Think about how often this happens…
Your baby decides it is time for the day to start and wakes up after what seemed to you like a tough night’s sleep. Although you are exhausted, she is the cutest baby in the world so you can’t be mad at her. Instead, you happily feed her, change her, play with her for a little bit, take her for a little stroll, then rock her to sleep and gently put her into her crib for her morning nap.
You can finally breathe because this time she didn’t wake up when you laid her down. You plop down on the couch, quickly check out the latest InstaStories and Snaps while sipping on your cold coffee, start daydreaming about your next vacation, then BAM! It has only been 30 minutes and she is awake! You rush in to coax her back to sleep for a little while longer, but despite your pleading, bargaining, and offers of riches, she refuses to go back to sleep.
So after half an hour of trying desperately to put her back down, you finally give in with the hopes that she’ll be that much more tired when her afternoon nap rolls around, Except, the same exact scenario plays out again during the afternoon nap, giving you a cranky ball of unhappiness in the form of your baby for the rest of the day.
Why does this happen and how can you fix it?
Babies, just like the rest of us, sleep in cycles. We start off in a light state where we’re easily woken up, then gradually fall into a deeper stage where even loud noises or movement might not be able to disturb us. This, incidentally, is the good stuff. This really is the rejuvenating, restful sleep where our brains and bodies do all of the maintenance work that leaves us refreshed, clear-headed and energetic when we get enough.
Once we’ve come to the end of the deep-sleep cycle, we slowly start coming back to the light stage again, and typically we wake up for a few seconds and then drift off again, and the whole thing starts again.
In adults, one of those cycles typically takes about an hour and a half. In babies, it can be as little as 30 minutes.
So the fact that your baby is waking up after only 30 minutes is actually completely natural. In fact, if she wasn’t waking up regularly, that might be cause for concern.
“But,” you’re thinking, “I have friends whose babies nap for two or three hours at a time.” Well, that’s partially true. But in a more literal sense, they’re stringing together several sleep cycles in a row. The only difference between their baby and your baby is…
They’ve learned how to fall back to sleep on their own.
That’s it. That really is the heart of the issue. Once your baby can fall asleep without help, she’ll start stringing together those sleep cycles like an absolute champ- extending those naps! That’s going to make your baby a whole lot happier and, on the self-indulgent side, leave you with more time to do whatever you like. (Granted, as a new mother, “whatever you like” might not mean what it once did, but still, more time each day to catch up on motherhood-related tasks is something we can all appreciate.)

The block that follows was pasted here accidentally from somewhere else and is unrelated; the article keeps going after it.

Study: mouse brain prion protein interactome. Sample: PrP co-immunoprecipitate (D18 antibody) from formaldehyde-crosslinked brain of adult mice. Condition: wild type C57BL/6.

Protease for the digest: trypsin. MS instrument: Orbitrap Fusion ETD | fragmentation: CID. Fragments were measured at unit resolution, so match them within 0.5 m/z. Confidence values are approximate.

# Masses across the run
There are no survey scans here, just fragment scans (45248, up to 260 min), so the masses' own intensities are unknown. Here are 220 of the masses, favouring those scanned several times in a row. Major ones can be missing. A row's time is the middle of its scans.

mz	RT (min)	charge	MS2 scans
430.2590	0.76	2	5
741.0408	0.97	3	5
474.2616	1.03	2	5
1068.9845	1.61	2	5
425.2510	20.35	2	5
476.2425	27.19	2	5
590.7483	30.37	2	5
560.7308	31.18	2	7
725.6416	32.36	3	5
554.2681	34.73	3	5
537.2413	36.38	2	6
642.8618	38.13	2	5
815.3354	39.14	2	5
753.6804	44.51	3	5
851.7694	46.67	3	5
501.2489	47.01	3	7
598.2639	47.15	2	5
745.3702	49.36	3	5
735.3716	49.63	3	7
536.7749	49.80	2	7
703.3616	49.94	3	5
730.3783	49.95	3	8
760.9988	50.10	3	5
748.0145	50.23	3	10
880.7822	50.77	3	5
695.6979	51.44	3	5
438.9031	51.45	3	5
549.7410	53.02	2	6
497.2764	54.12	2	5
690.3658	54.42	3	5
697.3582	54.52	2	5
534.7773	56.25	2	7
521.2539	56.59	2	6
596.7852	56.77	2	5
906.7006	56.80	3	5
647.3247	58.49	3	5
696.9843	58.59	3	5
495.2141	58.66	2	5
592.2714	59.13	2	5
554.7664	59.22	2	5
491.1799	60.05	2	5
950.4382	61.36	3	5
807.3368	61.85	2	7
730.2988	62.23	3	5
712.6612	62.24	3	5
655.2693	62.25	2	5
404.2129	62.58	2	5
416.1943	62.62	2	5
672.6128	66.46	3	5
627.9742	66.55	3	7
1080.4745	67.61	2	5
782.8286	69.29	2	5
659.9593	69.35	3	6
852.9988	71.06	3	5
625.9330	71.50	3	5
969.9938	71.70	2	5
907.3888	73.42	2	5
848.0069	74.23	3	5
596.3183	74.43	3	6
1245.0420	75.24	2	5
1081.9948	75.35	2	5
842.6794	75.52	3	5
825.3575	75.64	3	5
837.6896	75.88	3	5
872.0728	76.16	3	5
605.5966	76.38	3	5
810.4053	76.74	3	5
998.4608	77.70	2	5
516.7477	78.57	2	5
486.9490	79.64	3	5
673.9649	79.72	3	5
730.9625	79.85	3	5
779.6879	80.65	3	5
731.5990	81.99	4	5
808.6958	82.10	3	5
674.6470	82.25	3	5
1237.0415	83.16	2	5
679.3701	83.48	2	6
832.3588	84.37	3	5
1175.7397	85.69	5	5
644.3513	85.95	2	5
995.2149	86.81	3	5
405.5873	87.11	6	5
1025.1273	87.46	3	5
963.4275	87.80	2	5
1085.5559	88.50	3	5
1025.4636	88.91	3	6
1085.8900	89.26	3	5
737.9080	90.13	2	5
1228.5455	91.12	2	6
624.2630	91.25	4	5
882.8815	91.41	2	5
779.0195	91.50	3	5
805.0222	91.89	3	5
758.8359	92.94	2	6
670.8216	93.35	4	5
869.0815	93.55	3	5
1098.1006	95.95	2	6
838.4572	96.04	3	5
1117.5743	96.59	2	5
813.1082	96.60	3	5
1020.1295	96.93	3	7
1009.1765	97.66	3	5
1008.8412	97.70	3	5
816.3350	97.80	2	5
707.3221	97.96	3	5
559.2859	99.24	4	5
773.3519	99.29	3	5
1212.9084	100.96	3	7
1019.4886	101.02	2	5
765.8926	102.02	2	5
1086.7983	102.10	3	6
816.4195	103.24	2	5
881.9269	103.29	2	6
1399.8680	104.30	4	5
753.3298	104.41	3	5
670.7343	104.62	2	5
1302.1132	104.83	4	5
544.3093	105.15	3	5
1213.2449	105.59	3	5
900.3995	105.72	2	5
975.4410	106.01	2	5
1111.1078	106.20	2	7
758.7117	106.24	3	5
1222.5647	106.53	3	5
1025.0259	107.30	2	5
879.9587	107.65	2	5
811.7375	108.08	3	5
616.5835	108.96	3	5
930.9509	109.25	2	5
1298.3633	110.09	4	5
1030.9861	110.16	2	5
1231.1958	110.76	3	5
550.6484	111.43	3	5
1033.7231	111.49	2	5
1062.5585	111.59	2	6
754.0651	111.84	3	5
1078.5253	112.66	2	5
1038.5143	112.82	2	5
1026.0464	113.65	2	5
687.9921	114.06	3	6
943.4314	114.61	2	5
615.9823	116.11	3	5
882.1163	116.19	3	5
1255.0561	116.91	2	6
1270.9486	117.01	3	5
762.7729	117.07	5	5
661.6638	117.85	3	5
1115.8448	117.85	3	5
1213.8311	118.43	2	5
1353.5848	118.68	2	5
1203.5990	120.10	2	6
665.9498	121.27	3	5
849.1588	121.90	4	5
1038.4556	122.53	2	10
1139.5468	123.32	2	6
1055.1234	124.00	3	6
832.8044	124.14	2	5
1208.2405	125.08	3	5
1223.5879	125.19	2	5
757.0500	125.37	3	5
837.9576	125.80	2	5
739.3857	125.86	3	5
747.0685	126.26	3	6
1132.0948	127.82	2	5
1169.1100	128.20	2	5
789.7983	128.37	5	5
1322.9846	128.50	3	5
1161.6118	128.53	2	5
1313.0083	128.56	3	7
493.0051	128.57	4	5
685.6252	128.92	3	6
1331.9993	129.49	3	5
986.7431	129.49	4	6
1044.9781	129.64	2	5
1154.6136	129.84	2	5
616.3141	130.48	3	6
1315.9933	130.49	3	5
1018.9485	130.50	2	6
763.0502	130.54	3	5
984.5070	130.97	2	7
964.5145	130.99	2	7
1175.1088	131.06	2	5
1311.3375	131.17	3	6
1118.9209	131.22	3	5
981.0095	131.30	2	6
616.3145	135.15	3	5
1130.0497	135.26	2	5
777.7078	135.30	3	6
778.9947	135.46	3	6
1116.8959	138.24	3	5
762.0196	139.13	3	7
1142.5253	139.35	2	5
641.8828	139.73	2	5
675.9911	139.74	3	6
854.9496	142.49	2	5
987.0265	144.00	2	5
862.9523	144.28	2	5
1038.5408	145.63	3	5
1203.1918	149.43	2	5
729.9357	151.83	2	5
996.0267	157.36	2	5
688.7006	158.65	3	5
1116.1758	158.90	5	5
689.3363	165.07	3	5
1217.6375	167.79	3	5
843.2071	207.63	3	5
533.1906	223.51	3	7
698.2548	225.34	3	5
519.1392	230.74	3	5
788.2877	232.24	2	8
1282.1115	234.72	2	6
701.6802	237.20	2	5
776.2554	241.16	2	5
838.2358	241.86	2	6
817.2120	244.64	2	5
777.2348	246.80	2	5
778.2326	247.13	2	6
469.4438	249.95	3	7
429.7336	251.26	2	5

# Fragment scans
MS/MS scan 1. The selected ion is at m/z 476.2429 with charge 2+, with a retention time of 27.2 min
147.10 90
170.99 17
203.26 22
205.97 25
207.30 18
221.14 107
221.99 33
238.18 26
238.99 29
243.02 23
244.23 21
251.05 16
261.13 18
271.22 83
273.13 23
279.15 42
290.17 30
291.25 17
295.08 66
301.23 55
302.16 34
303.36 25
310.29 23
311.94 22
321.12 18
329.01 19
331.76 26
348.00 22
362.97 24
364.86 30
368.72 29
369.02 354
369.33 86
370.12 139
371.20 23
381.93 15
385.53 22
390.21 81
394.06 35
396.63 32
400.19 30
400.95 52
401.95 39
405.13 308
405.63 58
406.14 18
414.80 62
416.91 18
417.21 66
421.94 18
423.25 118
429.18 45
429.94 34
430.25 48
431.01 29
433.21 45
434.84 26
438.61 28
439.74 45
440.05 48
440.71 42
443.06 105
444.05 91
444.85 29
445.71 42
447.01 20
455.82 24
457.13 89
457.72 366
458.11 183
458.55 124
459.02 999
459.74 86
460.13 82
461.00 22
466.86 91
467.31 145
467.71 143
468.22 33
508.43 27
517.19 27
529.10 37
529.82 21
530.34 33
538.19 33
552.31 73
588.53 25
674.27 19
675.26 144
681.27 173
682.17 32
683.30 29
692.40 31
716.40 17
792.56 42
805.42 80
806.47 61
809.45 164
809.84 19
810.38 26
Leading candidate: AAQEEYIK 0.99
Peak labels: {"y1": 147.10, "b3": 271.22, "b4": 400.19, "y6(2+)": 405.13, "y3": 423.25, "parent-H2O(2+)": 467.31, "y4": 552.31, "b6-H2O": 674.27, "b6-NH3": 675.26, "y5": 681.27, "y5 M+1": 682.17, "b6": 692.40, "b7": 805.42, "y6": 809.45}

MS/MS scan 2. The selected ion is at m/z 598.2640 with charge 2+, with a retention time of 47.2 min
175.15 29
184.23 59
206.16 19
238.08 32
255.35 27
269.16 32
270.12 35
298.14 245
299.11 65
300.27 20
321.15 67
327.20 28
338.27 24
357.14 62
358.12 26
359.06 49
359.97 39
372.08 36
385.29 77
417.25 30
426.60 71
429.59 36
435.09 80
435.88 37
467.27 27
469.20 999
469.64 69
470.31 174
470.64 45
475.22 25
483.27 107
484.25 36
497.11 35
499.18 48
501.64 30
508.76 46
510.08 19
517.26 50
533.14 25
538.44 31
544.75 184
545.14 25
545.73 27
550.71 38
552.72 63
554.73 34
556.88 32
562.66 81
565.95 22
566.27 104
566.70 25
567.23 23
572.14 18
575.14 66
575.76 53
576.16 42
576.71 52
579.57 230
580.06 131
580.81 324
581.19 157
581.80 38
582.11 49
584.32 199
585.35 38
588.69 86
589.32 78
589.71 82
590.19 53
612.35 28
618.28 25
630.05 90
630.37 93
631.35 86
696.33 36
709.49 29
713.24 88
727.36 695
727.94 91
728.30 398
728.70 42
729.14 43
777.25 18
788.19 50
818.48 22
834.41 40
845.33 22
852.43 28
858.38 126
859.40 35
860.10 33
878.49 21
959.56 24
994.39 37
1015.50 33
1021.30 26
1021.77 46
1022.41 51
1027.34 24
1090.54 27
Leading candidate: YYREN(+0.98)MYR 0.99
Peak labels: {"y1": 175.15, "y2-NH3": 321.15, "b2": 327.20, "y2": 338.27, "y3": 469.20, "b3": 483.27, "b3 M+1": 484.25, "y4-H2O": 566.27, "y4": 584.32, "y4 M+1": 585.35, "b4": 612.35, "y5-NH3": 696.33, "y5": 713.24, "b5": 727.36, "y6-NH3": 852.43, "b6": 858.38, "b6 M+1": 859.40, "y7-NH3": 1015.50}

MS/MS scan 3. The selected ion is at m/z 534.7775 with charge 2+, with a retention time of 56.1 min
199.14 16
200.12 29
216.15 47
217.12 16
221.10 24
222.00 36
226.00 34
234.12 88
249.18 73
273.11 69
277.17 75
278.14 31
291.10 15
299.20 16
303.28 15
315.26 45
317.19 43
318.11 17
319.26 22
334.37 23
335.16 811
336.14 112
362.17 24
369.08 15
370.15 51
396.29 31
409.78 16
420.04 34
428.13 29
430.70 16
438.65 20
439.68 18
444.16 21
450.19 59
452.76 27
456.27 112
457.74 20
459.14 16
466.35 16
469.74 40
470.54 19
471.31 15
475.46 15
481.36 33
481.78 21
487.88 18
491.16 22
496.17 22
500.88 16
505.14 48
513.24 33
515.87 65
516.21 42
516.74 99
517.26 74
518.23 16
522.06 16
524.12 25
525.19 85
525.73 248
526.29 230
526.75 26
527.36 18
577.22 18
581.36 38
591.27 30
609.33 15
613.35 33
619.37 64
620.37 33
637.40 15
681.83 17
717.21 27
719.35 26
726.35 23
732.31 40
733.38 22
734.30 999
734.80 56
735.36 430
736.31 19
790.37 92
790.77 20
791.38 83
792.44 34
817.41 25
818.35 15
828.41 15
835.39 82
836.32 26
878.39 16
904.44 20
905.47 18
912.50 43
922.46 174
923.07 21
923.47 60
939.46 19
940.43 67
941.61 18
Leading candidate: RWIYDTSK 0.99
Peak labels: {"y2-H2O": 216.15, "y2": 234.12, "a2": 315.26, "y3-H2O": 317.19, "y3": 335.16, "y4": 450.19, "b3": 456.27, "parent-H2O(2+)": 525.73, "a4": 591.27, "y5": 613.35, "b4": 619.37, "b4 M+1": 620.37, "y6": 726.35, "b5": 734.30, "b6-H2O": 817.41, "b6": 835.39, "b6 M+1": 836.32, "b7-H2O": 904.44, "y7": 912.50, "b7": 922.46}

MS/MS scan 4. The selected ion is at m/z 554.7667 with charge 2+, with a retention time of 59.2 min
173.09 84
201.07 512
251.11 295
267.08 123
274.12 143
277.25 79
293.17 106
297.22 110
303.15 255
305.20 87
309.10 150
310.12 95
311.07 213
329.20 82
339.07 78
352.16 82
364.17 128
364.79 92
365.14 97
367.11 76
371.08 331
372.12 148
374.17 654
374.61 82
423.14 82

So think back to the start of that first nap scenario, there you were, getting ready to put baby down for her nap, gently rocking her to sleep and then putting her down in her crib.
Stop right there. That’s where you need to make some changes. Because in this scenario, you are doing the work for her- you are essentially what Sleep Consultants refer to as a “sleep prop” equal to a bottle or a pacifier.
Sleep props are basically anything that your baby uses to make the transition from awake to asleep. Pacifiers are the most common example, but there are many others, including feeding, rocking, singing, bouncing, snuggling, the presence of a caregiver, and the list goes on.
Now I’m not saying you shouldn’t rock your baby, or sing to her, or read her stories, or love her like crazy. You absolutely should.
Just not to the point where she falls asleep.
When it comes to bedtime, whatever time of the day that might be, put your baby down in her crib, while she’s still awake, and let her fall asleep on her own.
There might be a little bit of protest for a day or two, but for the majority of my clients, the results start to materialize in about three to five days.
Think about that. A few days later, and you and your little one could be enjoying the extraordinary benefits of proper sleep. She’ll be happier, healthier, more energetic, and you’ll both sleep better at night.
Some other pointers for extending baby’s nap time…
- Keep the bedroom as dark as possible. Buy some blackout blinds if the sun is getting in, or if you’re on a budget, tape some black garbage bags over the windows. It doesn’t have to be pretty, it just has to be functional.
- White noise machines are useful if baby tends to wake up due to the neighbor’s barking dog, your buddy- the Amazon delivery guy ringing the doorbell, or any other noise that might startle them out of their nap. Just make sure it’s not too close to their ears and not too loud. 50 dB is the recommended limit.
- If you’re running into trouble applying these suggestions, give me a call and set up a free 15 minute consultation. The solution might be simpler than it appears, and most of my clients see a dramatic improvement in a few days.